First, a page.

OU Game Turning Point

<B>turning point</B> - <I>n.</I> The point at which a very significant change occurs; a decisive moment.

Of all the swings in momentum so far this season, this was the biggest because it a) ultimately ended in defeat and b) could be the difference between another berth in the Holiday or Cotton Bowl versus a crack at the national title.

The shift wasn’t one play as has been the case in previous games. It was actually a couple of plays–one that put the Longhorns in position to win and one that didn’t happen but then did happen and eventually cost Texas a shot at victory.

The first occurred with just under two minutes to play in the third quarter. Leading 6-0, Oklahoma lined up at the Texas 14-yard line facing a second and 13 and staring at a chance to put the game away–especially with the way its defense had played. OU quarterback Jason White dropped back to pass. From the 23-yard line, White, who had more than enough time to find an open receiver, fired a rocket over the middle to receiver Brandon Jones. Texas middle linebacker Aaron Harris was draped all over Jones. The ball deflected up in the air and toward the end zone. Longhorn safety Michael Huff dove at the five-yard line and got his hands under the ball, knocking it up in the air. Derrick Johnson grabbed the ball out of the air at the Texas 8 and scrambled to the 25.

Disaster averted. Texas still trailed by only 6 and was one big play and PAT away from taking the lead.

The Texas offense took possession and took off down the field. Seven plays and 43 yards later including a 23-yard scramble on the zone read play by Vincent Young, Texas set up at the Oklahoma 32. With 13:42 remaining in the game and still only down 6-0, the Longhorns faced a critical third and 6 from the Oklahoma 32 and within questionable field goal range considering Texas kicker Dusty Mangum’s accuracy of late.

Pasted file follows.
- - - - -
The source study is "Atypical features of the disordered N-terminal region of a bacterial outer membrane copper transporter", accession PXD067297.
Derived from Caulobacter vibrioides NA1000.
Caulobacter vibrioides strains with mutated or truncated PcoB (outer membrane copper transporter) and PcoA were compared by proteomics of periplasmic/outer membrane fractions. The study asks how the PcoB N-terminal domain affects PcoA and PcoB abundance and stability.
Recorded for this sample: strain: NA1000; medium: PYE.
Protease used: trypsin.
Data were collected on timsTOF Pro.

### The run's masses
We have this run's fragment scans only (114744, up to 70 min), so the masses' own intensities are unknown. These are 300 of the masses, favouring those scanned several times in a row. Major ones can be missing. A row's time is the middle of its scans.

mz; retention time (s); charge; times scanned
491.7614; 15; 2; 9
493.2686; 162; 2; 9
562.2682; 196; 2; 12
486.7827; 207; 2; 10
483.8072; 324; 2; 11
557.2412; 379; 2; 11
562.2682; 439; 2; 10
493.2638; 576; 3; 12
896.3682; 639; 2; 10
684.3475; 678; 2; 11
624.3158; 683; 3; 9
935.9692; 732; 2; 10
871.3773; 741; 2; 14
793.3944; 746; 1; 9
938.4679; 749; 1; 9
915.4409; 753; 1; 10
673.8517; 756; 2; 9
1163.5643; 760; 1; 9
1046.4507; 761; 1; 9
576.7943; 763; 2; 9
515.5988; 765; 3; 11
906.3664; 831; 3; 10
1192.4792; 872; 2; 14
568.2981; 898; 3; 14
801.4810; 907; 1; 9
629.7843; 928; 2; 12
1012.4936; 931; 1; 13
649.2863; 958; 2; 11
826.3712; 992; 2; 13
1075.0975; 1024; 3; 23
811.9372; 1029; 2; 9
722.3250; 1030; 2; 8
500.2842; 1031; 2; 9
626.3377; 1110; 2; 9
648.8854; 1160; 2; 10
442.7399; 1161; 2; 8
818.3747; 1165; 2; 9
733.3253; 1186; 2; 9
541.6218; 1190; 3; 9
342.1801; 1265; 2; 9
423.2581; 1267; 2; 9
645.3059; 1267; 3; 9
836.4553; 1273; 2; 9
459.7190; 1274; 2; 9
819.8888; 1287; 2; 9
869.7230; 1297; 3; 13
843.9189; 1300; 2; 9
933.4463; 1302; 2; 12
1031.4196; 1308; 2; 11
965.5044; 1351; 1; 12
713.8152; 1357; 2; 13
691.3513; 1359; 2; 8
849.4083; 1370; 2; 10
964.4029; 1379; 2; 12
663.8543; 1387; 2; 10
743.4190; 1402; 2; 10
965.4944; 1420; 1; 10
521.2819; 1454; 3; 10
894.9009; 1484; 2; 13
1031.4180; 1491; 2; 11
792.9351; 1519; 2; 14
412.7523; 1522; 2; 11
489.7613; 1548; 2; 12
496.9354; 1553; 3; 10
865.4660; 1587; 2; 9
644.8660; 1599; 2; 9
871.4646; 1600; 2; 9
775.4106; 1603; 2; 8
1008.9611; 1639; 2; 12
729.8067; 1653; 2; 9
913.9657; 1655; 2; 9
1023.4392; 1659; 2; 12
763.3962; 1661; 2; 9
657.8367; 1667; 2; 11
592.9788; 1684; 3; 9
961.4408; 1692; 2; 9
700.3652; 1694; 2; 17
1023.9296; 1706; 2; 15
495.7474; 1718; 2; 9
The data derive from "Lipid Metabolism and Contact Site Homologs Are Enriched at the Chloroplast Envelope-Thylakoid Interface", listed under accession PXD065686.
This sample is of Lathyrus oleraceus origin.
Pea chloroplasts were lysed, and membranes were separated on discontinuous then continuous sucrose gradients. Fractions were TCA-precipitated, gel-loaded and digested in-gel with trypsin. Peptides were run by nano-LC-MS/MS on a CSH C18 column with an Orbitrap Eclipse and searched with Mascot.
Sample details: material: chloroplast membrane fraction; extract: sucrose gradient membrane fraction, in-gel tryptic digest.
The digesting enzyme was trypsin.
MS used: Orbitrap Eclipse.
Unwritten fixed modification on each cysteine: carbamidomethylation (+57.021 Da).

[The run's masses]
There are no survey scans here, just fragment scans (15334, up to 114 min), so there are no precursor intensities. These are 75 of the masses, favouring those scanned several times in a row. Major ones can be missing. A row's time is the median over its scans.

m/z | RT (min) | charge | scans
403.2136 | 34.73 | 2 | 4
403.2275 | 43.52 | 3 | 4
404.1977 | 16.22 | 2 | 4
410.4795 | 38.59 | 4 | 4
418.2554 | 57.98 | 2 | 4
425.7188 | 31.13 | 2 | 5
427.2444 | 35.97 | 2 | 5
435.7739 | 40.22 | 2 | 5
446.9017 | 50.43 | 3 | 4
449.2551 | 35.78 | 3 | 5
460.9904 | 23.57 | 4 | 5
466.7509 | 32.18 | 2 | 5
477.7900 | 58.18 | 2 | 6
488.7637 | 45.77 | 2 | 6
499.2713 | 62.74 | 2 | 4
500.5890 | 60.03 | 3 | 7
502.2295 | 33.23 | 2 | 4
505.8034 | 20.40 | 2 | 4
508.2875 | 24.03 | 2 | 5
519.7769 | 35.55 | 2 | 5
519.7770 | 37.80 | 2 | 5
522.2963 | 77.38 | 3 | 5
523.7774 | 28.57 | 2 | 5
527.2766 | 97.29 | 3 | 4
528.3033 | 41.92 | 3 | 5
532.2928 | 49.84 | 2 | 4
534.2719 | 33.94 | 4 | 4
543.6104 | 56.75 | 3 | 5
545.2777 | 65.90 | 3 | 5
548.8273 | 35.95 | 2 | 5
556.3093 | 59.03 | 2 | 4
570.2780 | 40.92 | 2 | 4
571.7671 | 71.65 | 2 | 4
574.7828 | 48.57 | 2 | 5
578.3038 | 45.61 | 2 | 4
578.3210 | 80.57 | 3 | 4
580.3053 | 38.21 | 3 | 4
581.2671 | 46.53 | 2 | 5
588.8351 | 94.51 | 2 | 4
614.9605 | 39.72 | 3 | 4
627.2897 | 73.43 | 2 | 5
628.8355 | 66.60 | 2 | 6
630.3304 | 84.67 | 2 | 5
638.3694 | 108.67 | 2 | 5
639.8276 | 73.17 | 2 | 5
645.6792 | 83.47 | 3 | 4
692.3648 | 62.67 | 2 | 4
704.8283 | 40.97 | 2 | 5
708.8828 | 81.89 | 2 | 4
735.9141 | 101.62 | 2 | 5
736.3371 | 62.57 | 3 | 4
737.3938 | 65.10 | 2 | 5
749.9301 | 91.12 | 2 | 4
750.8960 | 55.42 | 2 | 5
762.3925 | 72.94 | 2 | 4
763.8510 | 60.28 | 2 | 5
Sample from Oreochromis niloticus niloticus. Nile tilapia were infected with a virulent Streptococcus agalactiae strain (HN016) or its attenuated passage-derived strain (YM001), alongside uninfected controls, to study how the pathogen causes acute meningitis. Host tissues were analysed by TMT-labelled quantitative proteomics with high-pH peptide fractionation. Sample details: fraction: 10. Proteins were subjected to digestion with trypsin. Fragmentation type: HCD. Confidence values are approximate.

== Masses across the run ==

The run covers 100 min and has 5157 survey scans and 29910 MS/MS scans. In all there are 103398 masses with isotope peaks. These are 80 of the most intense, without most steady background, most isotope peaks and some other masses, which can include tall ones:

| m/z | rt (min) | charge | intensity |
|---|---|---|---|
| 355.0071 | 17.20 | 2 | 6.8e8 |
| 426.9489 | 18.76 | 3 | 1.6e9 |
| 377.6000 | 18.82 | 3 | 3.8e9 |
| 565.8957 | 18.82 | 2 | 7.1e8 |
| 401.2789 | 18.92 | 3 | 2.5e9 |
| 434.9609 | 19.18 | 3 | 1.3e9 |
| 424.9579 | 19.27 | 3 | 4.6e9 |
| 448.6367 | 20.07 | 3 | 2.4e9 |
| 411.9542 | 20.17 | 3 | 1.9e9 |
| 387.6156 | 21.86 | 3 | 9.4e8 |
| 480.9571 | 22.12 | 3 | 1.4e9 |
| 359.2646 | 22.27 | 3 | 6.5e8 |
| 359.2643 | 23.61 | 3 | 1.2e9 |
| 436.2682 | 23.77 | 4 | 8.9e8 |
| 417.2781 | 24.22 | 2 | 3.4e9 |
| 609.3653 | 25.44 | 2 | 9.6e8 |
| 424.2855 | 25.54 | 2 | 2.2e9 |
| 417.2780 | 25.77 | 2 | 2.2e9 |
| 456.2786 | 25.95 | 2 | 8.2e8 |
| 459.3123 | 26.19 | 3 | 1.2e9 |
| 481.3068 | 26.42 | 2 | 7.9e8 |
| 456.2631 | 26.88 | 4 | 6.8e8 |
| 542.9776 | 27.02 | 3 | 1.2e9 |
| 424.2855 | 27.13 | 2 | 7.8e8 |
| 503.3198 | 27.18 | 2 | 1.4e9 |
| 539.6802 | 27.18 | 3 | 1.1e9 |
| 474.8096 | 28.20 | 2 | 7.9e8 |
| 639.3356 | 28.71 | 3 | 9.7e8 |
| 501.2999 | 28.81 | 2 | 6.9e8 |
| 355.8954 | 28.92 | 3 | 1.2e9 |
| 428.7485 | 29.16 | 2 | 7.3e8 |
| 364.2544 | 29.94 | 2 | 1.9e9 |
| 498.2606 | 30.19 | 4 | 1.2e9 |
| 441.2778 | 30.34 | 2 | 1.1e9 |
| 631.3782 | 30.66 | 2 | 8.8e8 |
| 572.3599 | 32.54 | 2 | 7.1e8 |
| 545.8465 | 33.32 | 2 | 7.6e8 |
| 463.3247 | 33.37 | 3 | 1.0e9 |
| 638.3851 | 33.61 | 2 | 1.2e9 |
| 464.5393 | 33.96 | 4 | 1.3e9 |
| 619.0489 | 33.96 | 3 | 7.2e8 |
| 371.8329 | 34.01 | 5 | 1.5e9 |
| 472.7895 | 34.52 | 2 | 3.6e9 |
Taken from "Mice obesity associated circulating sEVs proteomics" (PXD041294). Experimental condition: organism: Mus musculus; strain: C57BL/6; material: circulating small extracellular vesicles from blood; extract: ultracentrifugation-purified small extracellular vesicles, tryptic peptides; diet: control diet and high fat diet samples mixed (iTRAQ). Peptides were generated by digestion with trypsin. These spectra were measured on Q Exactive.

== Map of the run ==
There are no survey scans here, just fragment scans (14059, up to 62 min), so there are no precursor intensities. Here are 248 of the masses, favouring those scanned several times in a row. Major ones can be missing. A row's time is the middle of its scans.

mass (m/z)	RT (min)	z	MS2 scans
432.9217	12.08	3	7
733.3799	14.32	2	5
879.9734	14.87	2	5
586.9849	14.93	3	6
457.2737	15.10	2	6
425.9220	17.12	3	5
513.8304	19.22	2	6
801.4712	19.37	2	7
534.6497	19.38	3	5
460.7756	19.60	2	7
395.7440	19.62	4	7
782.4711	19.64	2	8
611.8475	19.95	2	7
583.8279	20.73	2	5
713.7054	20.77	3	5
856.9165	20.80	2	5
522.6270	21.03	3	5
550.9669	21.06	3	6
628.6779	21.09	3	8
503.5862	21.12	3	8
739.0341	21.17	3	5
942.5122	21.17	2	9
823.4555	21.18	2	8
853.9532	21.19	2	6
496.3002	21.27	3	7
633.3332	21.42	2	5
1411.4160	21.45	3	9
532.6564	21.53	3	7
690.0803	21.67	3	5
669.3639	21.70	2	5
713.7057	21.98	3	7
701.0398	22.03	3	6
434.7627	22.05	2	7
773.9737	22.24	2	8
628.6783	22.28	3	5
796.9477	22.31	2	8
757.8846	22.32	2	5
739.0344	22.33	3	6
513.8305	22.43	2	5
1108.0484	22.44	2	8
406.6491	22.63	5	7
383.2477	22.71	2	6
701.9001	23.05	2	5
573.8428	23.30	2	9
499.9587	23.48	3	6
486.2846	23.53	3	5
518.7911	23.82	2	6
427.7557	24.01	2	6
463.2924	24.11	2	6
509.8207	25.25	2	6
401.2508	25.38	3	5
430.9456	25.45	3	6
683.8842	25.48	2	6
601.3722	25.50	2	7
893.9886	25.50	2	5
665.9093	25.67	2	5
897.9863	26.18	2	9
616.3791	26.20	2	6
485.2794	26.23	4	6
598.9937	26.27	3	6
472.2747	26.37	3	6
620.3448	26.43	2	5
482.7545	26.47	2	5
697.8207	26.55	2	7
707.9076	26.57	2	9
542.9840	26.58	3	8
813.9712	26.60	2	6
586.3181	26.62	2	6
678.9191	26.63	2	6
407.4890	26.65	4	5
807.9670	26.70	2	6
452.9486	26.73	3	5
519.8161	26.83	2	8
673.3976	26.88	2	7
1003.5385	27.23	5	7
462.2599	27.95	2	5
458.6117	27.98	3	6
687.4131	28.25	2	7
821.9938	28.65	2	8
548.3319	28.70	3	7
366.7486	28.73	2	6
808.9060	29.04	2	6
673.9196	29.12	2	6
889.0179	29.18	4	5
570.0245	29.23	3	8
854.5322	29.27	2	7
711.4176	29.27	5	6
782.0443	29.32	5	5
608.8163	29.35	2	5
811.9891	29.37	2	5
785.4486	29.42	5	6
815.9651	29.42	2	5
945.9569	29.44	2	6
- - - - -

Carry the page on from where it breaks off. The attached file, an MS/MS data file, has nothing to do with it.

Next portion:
A touchdown was the desired result, but a field goal would have cut the lead by half and put Texas on the board, potentially giving an otherwise unimpressive offensive unit some confidence. From the shotgun formation, Young took the snap. Tight end David Thomas ran free down the middle of the field and was wide open past the first down marker.

But wait. The play was blown dead before it ever got started. Was there a penalty? Nope, there wasn’t any yellow laundry on the Cotton Bowl field. Did Oklahoma call a timeout because they didn’t like what they saw? That’s a negative. Quite the contrary in fact as it was the Texas offensive coaching staff that called the timeout from the sideline. That’s right, the first year coaches are allowed to call timeouts from the sideline and the Texas coaching staff decided to exercise this newly given right and in the process negated a golden opportunity on what appeared to be a sure first down that would have kept the drive alive.

A critical mistake based on the result of the next play. Following the timeout Young dropped back to pass again. Just as Oklahoma had done on the previous play that never really happened, OU cornerback Antonio Perkins left Texas receiver Nate Jones and blitzed. Young, not able to find an open receiver, spun to his right away from the approaching Perkins, who was easily picked up by fullback Will Matthews. That’s where Oklahoma’s Chijioke Onyenegecha, who came on a delayed blitz, was waiting and brought Young down for an 8-yard loss on the 40 and very much out of Mangum’s range.

Texas had to punt. Game over, at least in theory. The Sooners made it fact on their next possession as they drove 80 yards and 11 plays for a touchdown and a 12-0 score following the missed two-point attempt, slamming the door shut on Texas a for fifth straight year.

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